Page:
Unregulated construction of hotels, roads, homes and vacation houses are “illegally occupying” public lands along coastal areas in Colombia, increasing the environmental threat posed by rising sea levels, according to a government report.
Newspaper El Espectador on Thursday published findings from a report by the Colombian Maritime Authority (DIMAR), which found that irregular construction in low-lying coastal areas supposedly reserved for public use has increased by 14.25 percent between 2008 and 2013. The most affected areas of the country include the areas around Tumaco and Guapi in the southwest Pacific coast, and the Caribbean cities of Santa Marta, Cartagena and Riohacha.
According to El Espectador, a 2006 Government Accounts Office study said that while a number of the illegal coastal structures were built by marginalized members of society, a significant portion – especially tourist developments in the Caribbean region – have been built by wealthy investors from privileged economic backgrounds.
In the Pacific region, the illegal constructions are mostly composed of single family homes, whereas in the Caribbean region there are more instances of economic developers building hotels and vacation homes on public lands, generating profits by illegally occupying fragile coastlines prone to erosion and environmental degradation.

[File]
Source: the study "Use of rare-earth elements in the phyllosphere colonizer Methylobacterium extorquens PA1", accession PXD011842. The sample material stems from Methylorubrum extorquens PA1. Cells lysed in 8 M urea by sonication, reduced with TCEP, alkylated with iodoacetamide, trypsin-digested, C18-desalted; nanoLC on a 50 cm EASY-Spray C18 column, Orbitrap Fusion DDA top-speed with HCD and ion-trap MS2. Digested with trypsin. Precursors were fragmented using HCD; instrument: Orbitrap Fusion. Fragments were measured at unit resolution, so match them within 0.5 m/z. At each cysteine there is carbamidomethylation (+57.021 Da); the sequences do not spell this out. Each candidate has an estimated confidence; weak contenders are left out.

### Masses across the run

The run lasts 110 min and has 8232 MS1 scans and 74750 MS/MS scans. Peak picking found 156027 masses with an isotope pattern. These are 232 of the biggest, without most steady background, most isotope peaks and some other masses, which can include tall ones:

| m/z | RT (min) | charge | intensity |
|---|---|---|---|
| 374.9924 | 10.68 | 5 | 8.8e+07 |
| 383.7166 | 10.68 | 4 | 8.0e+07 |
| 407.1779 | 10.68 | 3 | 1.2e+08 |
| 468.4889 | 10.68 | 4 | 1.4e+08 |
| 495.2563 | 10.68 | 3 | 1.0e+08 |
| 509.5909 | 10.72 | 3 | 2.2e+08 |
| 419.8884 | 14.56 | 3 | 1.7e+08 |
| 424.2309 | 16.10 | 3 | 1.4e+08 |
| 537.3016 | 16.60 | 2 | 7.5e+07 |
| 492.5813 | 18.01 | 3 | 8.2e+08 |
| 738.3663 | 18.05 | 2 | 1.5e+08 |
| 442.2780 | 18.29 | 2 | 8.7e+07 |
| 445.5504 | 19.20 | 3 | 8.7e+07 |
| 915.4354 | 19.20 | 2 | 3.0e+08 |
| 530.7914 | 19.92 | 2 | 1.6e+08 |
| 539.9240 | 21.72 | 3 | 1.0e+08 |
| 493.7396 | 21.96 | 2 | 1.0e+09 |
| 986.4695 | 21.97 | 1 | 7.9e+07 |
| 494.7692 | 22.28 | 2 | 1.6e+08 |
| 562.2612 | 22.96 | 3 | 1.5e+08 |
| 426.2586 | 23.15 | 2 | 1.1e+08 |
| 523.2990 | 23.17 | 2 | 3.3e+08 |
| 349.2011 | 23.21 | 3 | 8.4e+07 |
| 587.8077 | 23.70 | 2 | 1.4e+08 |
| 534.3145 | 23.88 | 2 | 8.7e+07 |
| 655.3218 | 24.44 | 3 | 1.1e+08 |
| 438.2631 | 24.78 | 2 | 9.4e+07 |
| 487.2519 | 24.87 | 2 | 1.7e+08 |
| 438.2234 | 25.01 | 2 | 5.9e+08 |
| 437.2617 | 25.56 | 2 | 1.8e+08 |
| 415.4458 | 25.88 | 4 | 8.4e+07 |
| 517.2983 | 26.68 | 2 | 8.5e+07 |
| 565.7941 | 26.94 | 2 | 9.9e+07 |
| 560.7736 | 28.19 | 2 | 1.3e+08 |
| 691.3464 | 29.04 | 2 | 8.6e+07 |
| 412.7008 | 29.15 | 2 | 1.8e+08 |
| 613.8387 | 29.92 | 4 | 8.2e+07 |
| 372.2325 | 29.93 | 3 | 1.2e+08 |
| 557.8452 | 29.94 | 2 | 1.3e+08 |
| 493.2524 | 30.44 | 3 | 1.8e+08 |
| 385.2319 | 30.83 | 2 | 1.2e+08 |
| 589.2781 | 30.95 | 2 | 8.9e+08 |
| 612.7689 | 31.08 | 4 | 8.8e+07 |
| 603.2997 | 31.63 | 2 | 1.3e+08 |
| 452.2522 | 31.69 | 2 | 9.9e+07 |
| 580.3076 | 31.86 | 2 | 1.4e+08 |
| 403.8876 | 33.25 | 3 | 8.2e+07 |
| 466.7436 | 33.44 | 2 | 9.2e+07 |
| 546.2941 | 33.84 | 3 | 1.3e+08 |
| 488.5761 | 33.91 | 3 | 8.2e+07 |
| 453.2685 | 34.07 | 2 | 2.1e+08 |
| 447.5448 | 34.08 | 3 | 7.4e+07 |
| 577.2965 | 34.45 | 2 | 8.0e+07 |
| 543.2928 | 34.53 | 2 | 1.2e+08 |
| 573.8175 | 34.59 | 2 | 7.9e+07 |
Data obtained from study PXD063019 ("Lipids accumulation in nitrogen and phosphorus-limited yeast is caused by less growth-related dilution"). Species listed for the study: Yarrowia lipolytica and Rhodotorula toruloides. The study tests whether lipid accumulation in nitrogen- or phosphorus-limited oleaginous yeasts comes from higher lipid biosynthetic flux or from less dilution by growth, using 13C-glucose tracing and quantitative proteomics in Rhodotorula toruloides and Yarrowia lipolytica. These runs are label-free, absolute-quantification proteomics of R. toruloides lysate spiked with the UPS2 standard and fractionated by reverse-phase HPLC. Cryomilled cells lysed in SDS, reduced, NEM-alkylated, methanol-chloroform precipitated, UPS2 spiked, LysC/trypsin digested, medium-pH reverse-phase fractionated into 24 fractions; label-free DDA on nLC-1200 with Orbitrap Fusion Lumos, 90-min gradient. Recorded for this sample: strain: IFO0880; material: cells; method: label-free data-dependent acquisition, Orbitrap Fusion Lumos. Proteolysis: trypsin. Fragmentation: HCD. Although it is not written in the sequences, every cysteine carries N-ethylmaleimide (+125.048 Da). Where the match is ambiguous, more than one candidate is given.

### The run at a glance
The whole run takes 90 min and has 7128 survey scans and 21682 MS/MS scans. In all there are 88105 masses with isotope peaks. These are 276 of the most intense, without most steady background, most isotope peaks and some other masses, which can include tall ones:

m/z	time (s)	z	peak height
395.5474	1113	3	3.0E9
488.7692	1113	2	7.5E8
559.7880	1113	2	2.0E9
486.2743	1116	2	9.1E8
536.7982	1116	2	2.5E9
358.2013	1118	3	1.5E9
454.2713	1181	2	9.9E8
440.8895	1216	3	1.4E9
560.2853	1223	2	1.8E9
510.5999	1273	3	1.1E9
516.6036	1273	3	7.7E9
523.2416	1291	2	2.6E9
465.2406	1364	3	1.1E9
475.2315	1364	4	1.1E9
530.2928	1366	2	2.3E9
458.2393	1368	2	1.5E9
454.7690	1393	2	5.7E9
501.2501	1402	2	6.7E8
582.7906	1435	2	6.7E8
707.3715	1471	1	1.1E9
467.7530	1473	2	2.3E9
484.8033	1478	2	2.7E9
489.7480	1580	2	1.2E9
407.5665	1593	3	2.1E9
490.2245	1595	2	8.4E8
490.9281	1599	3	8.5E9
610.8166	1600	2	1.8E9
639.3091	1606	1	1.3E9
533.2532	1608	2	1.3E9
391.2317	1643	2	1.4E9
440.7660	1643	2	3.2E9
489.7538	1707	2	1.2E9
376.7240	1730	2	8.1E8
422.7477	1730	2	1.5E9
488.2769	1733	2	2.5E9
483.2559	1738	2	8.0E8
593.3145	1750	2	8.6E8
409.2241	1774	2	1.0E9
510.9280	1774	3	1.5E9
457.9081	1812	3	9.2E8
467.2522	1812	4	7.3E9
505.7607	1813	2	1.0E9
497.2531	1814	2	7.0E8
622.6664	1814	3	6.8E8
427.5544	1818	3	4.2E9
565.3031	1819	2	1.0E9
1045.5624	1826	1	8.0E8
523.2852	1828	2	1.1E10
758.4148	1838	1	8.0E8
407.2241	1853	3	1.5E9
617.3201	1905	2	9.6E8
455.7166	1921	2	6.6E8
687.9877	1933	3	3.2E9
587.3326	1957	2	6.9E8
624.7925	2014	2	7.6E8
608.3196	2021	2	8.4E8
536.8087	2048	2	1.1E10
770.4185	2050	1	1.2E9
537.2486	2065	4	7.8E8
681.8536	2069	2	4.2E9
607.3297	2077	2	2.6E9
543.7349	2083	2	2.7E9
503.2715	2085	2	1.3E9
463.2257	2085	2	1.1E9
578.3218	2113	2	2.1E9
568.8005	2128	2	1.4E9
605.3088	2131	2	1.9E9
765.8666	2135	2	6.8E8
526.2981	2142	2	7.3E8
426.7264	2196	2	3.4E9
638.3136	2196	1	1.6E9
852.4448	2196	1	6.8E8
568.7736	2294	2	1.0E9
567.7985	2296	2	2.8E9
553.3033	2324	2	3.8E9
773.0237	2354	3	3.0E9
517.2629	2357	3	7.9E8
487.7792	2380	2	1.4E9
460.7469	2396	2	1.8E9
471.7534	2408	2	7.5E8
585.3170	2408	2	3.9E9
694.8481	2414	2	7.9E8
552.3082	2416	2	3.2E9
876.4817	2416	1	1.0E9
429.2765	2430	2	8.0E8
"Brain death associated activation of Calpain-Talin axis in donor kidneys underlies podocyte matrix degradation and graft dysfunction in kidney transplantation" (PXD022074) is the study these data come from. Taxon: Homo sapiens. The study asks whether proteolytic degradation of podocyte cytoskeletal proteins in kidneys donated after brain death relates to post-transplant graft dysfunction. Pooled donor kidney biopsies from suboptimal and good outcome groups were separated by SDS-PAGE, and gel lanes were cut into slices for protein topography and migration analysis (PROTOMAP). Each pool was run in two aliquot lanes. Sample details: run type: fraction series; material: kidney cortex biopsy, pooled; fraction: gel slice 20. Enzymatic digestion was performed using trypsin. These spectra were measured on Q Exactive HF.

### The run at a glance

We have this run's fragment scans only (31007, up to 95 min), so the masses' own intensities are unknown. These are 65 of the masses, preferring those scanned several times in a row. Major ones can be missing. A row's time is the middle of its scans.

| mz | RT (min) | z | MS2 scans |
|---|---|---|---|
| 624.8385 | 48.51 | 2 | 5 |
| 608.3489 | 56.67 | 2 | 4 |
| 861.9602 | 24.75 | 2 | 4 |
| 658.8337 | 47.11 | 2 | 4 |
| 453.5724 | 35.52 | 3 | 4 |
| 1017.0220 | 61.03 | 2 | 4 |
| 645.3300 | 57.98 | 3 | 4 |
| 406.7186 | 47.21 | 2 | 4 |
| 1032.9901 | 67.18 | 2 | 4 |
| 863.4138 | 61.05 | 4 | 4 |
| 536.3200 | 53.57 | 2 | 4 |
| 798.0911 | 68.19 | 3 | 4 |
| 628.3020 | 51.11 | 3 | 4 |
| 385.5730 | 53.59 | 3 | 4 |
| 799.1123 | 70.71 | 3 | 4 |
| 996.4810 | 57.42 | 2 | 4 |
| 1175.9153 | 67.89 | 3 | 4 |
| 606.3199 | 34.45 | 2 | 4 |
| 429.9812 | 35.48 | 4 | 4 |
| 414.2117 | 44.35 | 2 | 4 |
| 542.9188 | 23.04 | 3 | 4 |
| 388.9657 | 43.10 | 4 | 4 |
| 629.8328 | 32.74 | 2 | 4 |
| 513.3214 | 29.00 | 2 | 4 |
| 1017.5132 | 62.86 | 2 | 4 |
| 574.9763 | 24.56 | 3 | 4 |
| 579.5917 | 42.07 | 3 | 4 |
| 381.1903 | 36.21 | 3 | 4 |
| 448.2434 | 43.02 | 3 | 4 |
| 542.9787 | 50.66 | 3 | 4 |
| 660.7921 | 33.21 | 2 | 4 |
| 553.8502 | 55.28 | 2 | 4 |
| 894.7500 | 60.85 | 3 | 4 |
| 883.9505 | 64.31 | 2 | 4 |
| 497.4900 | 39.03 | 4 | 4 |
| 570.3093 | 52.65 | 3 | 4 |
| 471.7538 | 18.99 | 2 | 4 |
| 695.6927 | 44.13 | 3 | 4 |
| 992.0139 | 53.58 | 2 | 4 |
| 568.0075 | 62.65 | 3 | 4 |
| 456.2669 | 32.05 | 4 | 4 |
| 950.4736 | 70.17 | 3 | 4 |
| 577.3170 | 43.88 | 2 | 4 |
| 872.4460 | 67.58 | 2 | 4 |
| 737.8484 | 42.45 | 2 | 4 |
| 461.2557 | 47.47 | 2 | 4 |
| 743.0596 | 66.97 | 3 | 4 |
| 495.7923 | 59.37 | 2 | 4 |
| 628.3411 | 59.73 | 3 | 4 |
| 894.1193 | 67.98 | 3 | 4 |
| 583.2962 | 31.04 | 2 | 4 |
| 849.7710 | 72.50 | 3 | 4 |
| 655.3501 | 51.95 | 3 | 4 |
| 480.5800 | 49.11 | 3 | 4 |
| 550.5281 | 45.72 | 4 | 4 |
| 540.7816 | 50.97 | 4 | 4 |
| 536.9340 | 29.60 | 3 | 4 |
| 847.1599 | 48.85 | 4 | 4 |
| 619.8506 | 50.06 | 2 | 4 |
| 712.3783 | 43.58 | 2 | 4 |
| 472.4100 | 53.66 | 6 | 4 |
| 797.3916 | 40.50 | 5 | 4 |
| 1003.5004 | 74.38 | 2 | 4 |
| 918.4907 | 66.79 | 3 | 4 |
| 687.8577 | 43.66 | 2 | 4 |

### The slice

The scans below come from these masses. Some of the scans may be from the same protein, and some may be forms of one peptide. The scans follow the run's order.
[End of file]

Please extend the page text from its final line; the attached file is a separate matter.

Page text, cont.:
Attempts at land restitution have largely been a failure, as exemplified in the municipality of Tumaco, Nariño state, on Colombia’s Pacific coast. There, of 12,548 land restitution solicitations relating to the illegal occupation of land in the area, only 197 have so far been successful.
The report highlighted the harmful environmental and social impact the illegal developments were having, due to increasing coastal erosion in communities already facing the problem of sea-level rise, caused by rising global temperatures.
“The coral, mangrove and beach ecosystems are the most vulnerable area to coastal erosion,” the report said.
It stated that up to 55 percent of the residents on the Colombian Caribbean coast, and 41 percent along the Pacific coast, could be affected by flooding and increased coastal erosion.
The report also pointed out the development of petroleum extraction and mining activity, along with unplanned roadways, in coastal areas.
The report comes after the Colombian Ministry of Commerce, Industry and Tourism announced an official coastal conservation plan, entitled “Plan of National Development 2010-2014,” with a stated goal of controlling erosion along Colombia’s 2400 miles of coastline by “coordinating [beach] conservation, management, and control.”
- Complejos turísticos siguen ocupando irregularmente la costa colombiana (El Espectador)
- DOCUMENTO DE POLÍTICA DE PLAYAS TURÍSTICAS: LINEAMIENTOS SECTORIALES (Colombian Ministry of Trade, Industry and Tourism)